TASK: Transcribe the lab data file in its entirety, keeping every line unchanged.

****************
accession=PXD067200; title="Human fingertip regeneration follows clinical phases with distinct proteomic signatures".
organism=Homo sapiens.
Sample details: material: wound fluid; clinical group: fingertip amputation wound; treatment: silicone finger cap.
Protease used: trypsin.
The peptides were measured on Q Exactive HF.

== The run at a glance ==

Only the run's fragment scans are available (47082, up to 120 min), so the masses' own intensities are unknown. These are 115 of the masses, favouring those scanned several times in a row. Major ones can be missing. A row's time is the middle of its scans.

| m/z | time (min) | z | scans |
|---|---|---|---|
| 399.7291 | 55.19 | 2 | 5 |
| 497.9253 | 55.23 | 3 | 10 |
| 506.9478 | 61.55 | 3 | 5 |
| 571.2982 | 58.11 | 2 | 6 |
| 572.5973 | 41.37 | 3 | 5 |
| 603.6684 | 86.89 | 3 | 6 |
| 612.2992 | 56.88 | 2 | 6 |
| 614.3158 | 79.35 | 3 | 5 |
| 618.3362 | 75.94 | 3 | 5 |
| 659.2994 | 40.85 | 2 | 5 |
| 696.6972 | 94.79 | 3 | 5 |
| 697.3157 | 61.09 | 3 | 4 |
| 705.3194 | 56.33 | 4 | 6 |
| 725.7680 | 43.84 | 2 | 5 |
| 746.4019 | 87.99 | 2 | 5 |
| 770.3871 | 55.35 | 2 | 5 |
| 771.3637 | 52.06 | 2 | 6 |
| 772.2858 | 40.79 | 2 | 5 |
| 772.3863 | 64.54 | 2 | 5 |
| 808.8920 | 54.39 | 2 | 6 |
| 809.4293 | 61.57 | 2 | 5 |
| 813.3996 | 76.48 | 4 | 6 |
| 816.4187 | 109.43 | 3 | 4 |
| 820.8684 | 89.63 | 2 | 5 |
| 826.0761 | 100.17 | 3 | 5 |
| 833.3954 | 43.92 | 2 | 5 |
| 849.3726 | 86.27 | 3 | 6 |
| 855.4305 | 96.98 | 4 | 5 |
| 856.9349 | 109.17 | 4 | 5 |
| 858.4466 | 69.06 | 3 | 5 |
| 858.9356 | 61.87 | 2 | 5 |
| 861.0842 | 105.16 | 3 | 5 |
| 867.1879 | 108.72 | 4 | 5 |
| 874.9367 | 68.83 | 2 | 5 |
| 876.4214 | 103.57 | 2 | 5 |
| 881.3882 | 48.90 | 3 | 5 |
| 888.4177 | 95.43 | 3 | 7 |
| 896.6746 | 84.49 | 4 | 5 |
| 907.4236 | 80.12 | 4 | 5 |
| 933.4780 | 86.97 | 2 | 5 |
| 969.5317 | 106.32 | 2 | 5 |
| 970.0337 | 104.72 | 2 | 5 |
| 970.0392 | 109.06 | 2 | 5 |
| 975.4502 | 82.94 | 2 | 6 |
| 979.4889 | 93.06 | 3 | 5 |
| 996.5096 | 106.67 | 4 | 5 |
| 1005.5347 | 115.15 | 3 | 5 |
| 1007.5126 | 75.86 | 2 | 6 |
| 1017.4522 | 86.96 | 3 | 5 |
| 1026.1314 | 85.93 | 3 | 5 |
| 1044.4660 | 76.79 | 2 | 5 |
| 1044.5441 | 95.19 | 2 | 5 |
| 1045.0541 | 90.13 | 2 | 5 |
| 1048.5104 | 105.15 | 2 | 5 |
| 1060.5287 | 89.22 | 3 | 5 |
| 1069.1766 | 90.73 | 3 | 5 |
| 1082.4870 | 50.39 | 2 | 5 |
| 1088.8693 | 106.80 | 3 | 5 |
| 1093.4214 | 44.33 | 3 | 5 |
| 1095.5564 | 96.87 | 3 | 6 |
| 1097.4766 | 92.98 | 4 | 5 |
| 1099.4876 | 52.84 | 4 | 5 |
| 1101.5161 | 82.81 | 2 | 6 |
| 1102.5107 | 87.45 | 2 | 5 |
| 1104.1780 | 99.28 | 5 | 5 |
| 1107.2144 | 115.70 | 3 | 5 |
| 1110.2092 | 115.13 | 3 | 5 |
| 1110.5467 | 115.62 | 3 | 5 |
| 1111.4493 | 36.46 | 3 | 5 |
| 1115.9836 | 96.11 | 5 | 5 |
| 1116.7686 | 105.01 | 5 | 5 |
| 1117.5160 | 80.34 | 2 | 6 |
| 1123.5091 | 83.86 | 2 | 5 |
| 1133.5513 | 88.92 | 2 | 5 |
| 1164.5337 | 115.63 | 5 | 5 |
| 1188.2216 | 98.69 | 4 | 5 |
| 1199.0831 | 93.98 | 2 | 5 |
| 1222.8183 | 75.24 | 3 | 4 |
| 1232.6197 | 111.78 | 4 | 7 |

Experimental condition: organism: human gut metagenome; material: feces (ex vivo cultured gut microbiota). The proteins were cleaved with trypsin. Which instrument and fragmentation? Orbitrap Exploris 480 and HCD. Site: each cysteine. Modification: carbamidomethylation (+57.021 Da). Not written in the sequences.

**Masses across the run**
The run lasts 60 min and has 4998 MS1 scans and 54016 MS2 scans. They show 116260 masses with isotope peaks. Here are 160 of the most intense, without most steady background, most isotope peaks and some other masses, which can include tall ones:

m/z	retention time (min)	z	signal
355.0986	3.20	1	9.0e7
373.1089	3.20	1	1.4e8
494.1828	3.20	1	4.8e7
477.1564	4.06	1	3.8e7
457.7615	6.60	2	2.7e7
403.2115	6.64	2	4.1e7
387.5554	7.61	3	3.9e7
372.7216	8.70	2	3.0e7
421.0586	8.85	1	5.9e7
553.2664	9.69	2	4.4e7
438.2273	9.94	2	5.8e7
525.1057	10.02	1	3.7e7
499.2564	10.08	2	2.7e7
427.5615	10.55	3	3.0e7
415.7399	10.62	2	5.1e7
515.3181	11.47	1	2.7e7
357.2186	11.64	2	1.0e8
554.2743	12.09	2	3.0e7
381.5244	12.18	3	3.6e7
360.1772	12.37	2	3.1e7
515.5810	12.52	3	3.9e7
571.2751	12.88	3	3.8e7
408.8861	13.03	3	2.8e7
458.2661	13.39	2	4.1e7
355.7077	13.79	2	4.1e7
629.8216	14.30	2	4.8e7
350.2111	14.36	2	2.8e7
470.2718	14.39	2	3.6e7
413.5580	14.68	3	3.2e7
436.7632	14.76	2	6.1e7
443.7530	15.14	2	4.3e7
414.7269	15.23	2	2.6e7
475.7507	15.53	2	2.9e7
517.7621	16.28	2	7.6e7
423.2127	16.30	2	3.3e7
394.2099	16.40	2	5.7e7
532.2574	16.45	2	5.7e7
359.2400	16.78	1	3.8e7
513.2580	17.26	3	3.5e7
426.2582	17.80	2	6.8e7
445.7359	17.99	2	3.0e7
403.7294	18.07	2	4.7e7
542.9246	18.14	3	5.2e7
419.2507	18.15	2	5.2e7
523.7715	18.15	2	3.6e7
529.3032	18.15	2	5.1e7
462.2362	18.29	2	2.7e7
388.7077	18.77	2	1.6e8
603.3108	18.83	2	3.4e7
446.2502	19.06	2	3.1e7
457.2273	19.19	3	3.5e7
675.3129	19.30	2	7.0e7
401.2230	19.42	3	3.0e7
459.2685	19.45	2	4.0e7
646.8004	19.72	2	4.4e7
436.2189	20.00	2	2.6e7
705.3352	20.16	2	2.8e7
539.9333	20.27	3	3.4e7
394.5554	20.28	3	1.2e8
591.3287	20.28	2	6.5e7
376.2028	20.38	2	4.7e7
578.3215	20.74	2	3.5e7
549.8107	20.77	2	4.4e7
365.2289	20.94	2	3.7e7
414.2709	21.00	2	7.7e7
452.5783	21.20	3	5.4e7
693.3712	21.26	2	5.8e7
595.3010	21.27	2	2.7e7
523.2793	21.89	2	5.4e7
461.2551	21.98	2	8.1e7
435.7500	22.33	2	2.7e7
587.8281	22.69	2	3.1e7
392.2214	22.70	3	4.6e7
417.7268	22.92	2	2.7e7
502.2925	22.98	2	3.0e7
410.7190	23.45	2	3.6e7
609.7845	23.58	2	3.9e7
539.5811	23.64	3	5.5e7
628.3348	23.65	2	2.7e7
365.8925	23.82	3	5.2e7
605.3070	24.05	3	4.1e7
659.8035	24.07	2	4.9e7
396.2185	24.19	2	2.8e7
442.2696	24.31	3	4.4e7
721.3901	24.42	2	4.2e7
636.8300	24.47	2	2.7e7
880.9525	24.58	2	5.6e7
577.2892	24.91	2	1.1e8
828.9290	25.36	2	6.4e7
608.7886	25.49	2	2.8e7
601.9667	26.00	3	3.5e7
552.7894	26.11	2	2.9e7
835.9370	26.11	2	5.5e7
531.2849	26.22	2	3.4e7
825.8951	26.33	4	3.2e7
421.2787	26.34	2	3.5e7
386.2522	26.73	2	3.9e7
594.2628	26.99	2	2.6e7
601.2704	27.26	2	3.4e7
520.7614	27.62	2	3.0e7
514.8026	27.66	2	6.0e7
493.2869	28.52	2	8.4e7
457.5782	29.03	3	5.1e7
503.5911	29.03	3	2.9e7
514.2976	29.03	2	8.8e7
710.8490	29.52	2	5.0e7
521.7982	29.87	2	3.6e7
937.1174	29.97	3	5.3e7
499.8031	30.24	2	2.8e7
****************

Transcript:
accession=PXD067200; title="Human fingertip regeneration follows clinical phases with distinct proteomic signatures".
organism=Homo sapiens.
Sample details: material: wound fluid; clinical group: fingertip amputation wound; treatment: silicone finger cap.
Protease used: trypsin.
The peptides were measured on Q Exactive HF.

== The run at a glance ==

Only the run's fragment scans are available (47082, up to 120 min), so the masses' own intensities are unknown. These are 115 of the masses, favouring those scanned several times in a row. Major ones can be missing. A row's time is the middle of its scans.

| m/z | time (min) | z | scans |
|---|---|---|---|
| 399.7291 | 55.19 | 2 | 5 |
| 497.9253 | 55.23 | 3 | 10 |
| 506.9478 | 61.55 | 3 | 5 |
| 571.2982 | 58.11 | 2 | 6 |
| 572.5973 | 41.37 | 3 | 5 |
| 603.6684 | 86.89 | 3 | 6 |
| 612.2992 | 56.88 | 2 | 6 |
| 614.3158 | 79.35 | 3 | 5 |
| 618.3362 | 75.94 | 3 | 5 |
| 659.2994 | 40.85 | 2 | 5 |
| 696.6972 | 94.79 | 3 | 5 |
| 697.3157 | 61.09 | 3 | 4 |
| 705.3194 | 56.33 | 4 | 6 |
| 725.7680 | 43.84 | 2 | 5 |
| 746.4019 | 87.99 | 2 | 5 |
| 770.3871 | 55.35 | 2 | 5 |
| 771.3637 | 52.06 | 2 | 6 |
| 772.2858 | 40.79 | 2 | 5 |
| 772.3863 | 64.54 | 2 | 5 |
| 808.8920 | 54.39 | 2 | 6 |
| 809.4293 | 61.57 | 2 | 5 |
| 813.3996 | 76.48 | 4 | 6 |
| 816.4187 | 109.43 | 3 | 4 |
| 820.8684 | 89.63 | 2 | 5 |
| 826.0761 | 100.17 | 3 | 5 |
| 833.3954 | 43.92 | 2 | 5 |
| 849.3726 | 86.27 | 3 | 6 |
| 855.4305 | 96.98 | 4 | 5 |
| 856.9349 | 109.17 | 4 | 5 |
| 858.4466 | 69.06 | 3 | 5 |
| 858.9356 | 61.87 | 2 | 5 |
| 861.0842 | 105.16 | 3 | 5 |
| 867.1879 | 108.72 | 4 | 5 |
| 874.9367 | 68.83 | 2 | 5 |
| 876.4214 | 103.57 | 2 | 5 |
| 881.3882 | 48.90 | 3 | 5 |
| 888.4177 | 95.43 | 3 | 7 |
| 896.6746 | 84.49 | 4 | 5 |
| 907.4236 | 80.12 | 4 | 5 |
| 933.4780 | 86.97 | 2 | 5 |
| 969.5317 | 106.32 | 2 | 5 |
| 970.0337 | 104.72 | 2 | 5 |
| 970.0392 | 109.06 | 2 | 5 |
| 975.4502 | 82.94 | 2 | 6 |
| 979.4889 | 93.06 | 3 | 5 |
| 996.5096 | 106.67 | 4 | 5 |
| 1005.5347 | 115.15 | 3 | 5 |
| 1007.5126 | 75.86 | 2 | 6 |
| 1017.4522 | 86.96 | 3 | 5 |
| 1026.1314 | 85.93 | 3 | 5 |
| 1044.4660 | 76.79 | 2 | 5 |
| 1044.5441 | 95.19 | 2 | 5 |
| 1045.0541 | 90.13 | 2 | 5 |
| 1048.5104 | 105.15 | 2 | 5 |
| 1060.5287 | 89.22 | 3 | 5 |
| 1069.1766 | 90.73 | 3 | 5 |
| 1082.4870 | 50.39 | 2 | 5 |
| 1088.8693 | 106.80 | 3 | 5 |
| 1093.4214 | 44.33 | 3 | 5 |
| 1095.5564 | 96.87 | 3 | 6 |
| 1097.4766 | 92.98 | 4 | 5 |
| 1099.4876 | 52.84 | 4 | 5 |
| 1101.5161 | 82.81 | 2 | 6 |
| 1102.5107 | 87.45 | 2 | 5 |
| 1104.1780 | 99.28 | 5 | 5 |
| 1107.2144 | 115.70 | 3 | 5 |
| 1110.2092 | 115.13 | 3 | 5 |
| 1110.5467 | 115.62 | 3 | 5 |
| 1111.4493 | 36.46 | 3 | 5 |
| 1115.9836 | 96.11 | 5 | 5 |
| 1116.7686 | 105.01 | 5 | 5 |
| 1117.5160 | 80.34 | 2 | 6 |
| 1123.5091 | 83.86 | 2 | 5 |
| 1133.5513 | 88.92 | 2 | 5 |
| 1164.5337 | 115.63 | 5 | 5 |
| 1188.2216 | 98.69 | 4 | 5 |
| 1199.0831 | 93.98 | 2 | 5 |
| 1222.8183 | 75.24 | 3 | 4 |
| 1232.6197 | 111.78 | 4 | 7 |

Experimental condition: organism: human gut metagenome; material: feces (ex vivo cultured gut microbiota). The proteins were cleaved with trypsin. Which instrument and fragmentation? Orbitrap Exploris 480 and HCD. Site: each cysteine. Modification: carbamidomethylation (+57.021 Da). Not written in the sequences.

**Masses across the run**
The run lasts 60 min and has 4998 MS1 scans and 54016 MS2 scans. They show 116260 masses with isotope peaks. Here are 160 of the most intense, without most steady background, most isotope peaks and some other masses, which can include tall ones:

m/z	retention time (min)	z	signal
355.0986	3.20	1	9.0e7
373.1089	3.20	1	1.4e8
494.1828	3.20	1	4.8e7
477.1564	4.06	1	3.8e7
457.7615	6.60	2	2.7e7
403.2115	6.64	2	4.1e7
387.5554	7.61	3	3.9e7
372.7216	8.70	2	3.0e7
421.0586	8.85	1	5.9e7
553.2664	9.69	2	4.4e7
438.2273	9.94	2	5.8e7
525.1057	10.02	1	3.7e7
499.2564	10.08	2	2.7e7
427.5615	10.55	3	3.0e7
415.7399	10.62	2	5.1e7
515.3181	11.47	1	2.7e7
357.2186	11.64	2	1.0e8
554.2743	12.09	2	3.0e7
381.5244	12.18	3	3.6e7
360.1772	12.37	2	3.1e7
515.5810	12.52	3	3.9e7
571.2751	12.88	3	3.8e7
408.8861	13.03	3	2.8e7
458.2661	13.39	2	4.1e7
355.7077	13.79	2	4.1e7
629.8216	14.30	2	4.8e7
350.2111	14.36	2	2.8e7
470.2718	14.39	2	3.6e7
413.5580	14.68	3	3.2e7
436.7632	14.76	2	6.1e7
443.7530	15.14	2	4.3e7
414.7269	15.23	2	2.6e7
475.7507	15.53	2	2.9e7
517.7621	16.28	2	7.6e7
423.2127	16.30	2	3.3e7
394.2099	16.40	2	5.7e7
532.2574	16.45	2	5.7e7
359.2400	16.78	1	3.8e7
513.2580	17.26	3	3.5e7
426.2582	17.80	2	6.8e7
445.7359	17.99	2	3.0e7
403.7294	18.07	2	4.7e7
542.9246	18.14	3	5.2e7
419.2507	18.15	2	5.2e7
523.7715	18.15	2	3.6e7
529.3032	18.15	2	5.1e7
462.2362	18.29	2	2.7e7
388.7077	18.77	2	1.6e8
603.3108	18.83	2	3.4e7
446.2502	19.06	2	3.1e7
457.2273	19.19	3	3.5e7
675.3129	19.30	2	7.0e7
401.2230	19.42	3	3.0e7
459.2685	19.45	2	4.0e7
646.8004	19.72	2	4.4e7
436.2189	20.00	2	2.6e7
705.3352	20.16	2	2.8e7
539.9333	20.27	3	3.4e7
394.5554	20.28	3	1.2e8
591.3287	20.28	2	6.5e7
376.2028	20.38	2	4.7e7
578.3215	20.74	2	3.5e7
549.8107	20.77	2	4.4e7
365.2289	20.94	2	3.7e7
414.2709	21.00	2	7.7e7
452.5783	21.20	3	5.4e7
693.3712	21.26	2	5.8e7
595.3010	21.27	2	2.7e7
523.2793	21.89	2	5.4e7
461.2551	21.98	2	8.1e7
435.7500	22.33	2	2.7e7
587.8281	22.69	2	3.1e7
392.2214	22.70	3	4.6e7
417.7268	22.92	2	2.7e7
502.2925	22.98	2	3.0e7
410.7190	23.45	2	3.6e7
609.7845	23.58	2	3.9e7
539.5811	23.64	3	5.5e7
628.3348	23.65	2	2.7e7
365.8925	23.82	3	5.2e7
605.3070	24.05	3	4.1e7
659.8035	24.07	2	4.9e7
396.2185	24.19	2	2.8e7
442.2696	24.31	3	4.4e7
721.3901	24.42	2	4.2e7
636.8300	24.47	2	2.7e7
880.9525	24.58	2	5.6e7
577.2892	24.91	2	1.1e8
828.9290	25.36	2	6.4e7
608.7886	25.49	2	2.8e7
601.9667	26.00	3	3.5e7
552.7894	26.11	2	2.9e7
835.9370	26.11	2	5.5e7
531.2849	26.22	2	3.4e7
825.8951	26.33	4	3.2e7
421.2787	26.34	2	3.5e7
386.2522	26.73	2	3.9e7
594.2628	26.99	2	2.6e7
601.2704	27.26	2	3.4e7
520.7614	27.62	2	3.0e7
514.8026	27.66	2	6.0e7
493.2869	28.52	2	8.4e7
457.5782	29.03	3	5.1e7
503.5911	29.03	3	2.9e7
514.2976	29.03	2	8.8e7
710.8490	29.52	2	5.0e7
521.7982	29.87	2	3.6e7
937.1174	29.97	3	5.3e7
499.8031	30.24	2	2.8e7